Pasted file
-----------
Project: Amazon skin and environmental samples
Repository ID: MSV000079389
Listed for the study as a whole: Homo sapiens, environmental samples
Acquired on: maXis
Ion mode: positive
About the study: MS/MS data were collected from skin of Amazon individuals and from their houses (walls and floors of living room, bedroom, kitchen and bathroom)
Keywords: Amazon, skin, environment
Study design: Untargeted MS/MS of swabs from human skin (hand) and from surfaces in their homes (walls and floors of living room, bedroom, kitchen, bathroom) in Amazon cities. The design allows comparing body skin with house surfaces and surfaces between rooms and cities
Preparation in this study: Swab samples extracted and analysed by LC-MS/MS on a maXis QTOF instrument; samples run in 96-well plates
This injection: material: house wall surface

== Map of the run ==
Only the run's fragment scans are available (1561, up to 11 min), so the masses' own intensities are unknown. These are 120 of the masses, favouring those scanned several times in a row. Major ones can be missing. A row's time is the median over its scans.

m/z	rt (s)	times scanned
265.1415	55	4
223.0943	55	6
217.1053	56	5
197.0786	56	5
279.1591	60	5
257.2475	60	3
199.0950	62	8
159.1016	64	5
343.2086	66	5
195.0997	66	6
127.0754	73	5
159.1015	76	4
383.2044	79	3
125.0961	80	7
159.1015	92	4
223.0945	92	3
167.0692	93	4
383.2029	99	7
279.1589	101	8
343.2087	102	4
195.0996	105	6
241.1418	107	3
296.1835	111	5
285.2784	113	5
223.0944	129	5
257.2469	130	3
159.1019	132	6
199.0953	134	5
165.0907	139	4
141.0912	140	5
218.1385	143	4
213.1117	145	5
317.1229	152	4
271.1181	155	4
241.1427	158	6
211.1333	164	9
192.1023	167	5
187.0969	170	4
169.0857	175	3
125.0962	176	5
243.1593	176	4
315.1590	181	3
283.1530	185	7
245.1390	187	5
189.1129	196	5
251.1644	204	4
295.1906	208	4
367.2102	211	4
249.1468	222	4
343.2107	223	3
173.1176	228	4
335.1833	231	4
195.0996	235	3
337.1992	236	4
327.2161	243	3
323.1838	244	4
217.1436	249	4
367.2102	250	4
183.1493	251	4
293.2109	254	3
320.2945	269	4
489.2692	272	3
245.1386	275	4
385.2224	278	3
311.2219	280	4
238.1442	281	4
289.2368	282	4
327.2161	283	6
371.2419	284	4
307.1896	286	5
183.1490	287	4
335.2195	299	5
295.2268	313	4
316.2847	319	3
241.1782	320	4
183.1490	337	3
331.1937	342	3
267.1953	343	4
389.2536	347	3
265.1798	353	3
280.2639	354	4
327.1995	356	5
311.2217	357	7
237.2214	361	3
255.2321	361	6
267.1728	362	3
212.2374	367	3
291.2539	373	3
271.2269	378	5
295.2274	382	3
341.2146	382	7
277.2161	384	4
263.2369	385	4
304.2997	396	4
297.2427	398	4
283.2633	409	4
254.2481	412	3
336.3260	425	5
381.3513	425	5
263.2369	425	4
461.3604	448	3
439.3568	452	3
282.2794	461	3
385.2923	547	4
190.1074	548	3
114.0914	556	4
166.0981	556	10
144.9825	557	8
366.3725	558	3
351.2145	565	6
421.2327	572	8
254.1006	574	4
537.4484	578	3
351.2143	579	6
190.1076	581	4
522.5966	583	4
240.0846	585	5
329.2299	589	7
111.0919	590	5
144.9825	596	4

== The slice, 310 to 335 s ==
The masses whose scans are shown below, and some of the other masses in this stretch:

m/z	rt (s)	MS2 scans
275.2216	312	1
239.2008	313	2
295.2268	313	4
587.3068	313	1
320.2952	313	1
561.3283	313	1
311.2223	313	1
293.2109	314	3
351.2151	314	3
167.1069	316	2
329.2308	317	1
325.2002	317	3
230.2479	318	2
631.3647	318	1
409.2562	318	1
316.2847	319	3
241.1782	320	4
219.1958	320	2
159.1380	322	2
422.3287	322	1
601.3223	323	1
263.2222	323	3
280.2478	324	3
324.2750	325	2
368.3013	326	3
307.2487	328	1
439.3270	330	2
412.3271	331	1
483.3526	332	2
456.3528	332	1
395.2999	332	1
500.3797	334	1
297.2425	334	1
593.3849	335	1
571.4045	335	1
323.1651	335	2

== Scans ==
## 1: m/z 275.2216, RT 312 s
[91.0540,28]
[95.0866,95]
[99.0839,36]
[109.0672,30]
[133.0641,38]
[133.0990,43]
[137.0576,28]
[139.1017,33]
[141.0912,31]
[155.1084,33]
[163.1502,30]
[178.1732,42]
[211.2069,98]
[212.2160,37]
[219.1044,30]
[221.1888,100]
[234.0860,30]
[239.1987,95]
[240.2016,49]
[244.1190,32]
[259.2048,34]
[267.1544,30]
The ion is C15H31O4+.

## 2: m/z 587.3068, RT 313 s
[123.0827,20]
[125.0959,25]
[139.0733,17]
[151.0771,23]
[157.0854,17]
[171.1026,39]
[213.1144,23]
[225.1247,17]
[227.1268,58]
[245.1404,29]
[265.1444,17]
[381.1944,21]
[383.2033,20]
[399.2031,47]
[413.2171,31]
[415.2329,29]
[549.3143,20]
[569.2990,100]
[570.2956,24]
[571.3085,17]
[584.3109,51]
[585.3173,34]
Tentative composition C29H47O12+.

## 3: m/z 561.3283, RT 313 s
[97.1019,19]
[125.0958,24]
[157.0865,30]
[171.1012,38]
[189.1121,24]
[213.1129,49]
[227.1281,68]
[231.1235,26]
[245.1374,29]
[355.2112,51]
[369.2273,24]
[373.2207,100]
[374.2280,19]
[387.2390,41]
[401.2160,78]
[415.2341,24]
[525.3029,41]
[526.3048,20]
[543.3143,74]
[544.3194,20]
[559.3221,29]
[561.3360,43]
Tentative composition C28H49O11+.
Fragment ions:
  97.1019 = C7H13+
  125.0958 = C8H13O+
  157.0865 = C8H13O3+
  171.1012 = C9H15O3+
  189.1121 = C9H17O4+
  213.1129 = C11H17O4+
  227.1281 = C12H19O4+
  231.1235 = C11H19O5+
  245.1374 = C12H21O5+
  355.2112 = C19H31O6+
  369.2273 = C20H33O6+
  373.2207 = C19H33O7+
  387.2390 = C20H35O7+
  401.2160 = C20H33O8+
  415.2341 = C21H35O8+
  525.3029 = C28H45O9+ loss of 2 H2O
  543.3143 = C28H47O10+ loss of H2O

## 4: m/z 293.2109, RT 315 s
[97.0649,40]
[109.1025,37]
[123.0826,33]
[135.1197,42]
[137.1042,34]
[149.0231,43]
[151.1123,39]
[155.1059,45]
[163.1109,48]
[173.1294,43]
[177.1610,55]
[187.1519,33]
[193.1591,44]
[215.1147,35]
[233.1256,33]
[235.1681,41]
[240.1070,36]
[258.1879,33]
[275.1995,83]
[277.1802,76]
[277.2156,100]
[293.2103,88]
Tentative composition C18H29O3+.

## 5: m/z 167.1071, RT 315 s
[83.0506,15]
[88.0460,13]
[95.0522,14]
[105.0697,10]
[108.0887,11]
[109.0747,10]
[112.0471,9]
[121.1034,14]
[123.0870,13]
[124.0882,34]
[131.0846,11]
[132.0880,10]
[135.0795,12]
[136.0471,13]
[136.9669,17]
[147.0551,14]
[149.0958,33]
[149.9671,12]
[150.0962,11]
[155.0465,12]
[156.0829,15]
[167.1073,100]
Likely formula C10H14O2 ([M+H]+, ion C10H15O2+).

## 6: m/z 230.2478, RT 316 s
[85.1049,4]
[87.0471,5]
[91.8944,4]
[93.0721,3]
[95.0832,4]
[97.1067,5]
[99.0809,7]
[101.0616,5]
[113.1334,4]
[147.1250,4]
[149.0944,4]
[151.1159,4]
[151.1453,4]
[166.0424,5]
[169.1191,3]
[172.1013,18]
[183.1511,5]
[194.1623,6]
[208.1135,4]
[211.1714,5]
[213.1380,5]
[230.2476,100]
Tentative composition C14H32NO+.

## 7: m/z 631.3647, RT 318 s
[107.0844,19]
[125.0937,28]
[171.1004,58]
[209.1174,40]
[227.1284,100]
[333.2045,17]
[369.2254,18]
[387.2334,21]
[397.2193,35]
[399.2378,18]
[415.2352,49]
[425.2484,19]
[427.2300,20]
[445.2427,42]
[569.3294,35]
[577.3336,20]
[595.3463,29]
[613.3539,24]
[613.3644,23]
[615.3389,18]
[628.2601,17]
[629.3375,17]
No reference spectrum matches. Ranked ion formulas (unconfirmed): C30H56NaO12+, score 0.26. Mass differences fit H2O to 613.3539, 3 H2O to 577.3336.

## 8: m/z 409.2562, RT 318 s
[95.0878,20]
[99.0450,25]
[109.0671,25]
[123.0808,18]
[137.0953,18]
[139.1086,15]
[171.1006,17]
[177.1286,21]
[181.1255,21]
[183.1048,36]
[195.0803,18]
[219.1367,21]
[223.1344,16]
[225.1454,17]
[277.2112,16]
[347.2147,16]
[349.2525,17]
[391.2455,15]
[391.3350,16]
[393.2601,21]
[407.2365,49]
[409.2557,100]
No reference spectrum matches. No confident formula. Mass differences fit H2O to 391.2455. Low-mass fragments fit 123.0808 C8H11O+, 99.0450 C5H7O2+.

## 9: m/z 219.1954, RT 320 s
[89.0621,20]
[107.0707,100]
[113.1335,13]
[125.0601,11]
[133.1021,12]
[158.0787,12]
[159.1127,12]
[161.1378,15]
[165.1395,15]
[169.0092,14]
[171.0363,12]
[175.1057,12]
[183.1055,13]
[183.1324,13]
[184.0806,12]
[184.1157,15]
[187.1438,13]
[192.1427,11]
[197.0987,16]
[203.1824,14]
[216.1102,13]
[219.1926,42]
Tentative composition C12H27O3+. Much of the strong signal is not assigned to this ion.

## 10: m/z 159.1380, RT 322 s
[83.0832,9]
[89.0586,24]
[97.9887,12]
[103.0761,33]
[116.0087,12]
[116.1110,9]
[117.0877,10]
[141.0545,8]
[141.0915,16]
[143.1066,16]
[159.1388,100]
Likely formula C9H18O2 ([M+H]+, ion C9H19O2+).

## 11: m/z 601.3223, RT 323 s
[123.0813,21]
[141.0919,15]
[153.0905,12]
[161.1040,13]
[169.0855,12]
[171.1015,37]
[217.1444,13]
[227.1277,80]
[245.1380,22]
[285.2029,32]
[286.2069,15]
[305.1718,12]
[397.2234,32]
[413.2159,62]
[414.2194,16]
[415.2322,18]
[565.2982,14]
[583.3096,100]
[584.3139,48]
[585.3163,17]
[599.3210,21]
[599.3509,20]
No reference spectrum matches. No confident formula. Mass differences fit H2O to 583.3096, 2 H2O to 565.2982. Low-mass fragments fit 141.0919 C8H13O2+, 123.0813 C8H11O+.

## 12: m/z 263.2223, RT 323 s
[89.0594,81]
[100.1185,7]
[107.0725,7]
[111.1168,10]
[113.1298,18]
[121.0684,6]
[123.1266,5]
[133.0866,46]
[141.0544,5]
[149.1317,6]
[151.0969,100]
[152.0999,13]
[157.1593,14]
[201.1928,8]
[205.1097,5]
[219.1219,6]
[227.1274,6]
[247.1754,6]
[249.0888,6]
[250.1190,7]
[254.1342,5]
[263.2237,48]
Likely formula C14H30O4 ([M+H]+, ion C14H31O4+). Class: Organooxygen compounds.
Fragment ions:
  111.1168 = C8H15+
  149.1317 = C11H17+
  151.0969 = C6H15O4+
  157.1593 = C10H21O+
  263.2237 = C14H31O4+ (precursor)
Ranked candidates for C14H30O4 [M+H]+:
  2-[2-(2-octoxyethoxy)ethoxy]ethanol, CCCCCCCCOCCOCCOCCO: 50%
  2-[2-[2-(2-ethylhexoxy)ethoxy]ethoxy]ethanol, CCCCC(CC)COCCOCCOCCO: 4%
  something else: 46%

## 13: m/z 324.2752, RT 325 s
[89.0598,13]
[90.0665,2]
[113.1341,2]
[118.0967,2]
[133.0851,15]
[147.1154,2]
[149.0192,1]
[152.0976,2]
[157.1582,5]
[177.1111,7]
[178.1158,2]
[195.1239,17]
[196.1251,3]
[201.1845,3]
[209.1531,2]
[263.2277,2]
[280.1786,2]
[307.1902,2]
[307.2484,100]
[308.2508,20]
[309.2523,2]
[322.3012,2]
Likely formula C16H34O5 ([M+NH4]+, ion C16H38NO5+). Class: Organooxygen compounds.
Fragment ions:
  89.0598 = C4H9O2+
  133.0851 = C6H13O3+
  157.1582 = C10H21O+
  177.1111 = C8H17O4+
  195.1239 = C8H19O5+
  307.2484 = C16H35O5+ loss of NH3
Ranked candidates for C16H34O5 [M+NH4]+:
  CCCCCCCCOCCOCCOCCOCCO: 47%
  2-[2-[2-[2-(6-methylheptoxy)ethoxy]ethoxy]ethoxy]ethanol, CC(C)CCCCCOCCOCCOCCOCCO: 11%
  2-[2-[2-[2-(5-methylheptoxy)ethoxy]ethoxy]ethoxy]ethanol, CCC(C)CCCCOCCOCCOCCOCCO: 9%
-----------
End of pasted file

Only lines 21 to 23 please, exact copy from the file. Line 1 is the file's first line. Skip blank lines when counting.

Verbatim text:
159.1016	64	5
343.2086	66	5
195.0997	66	6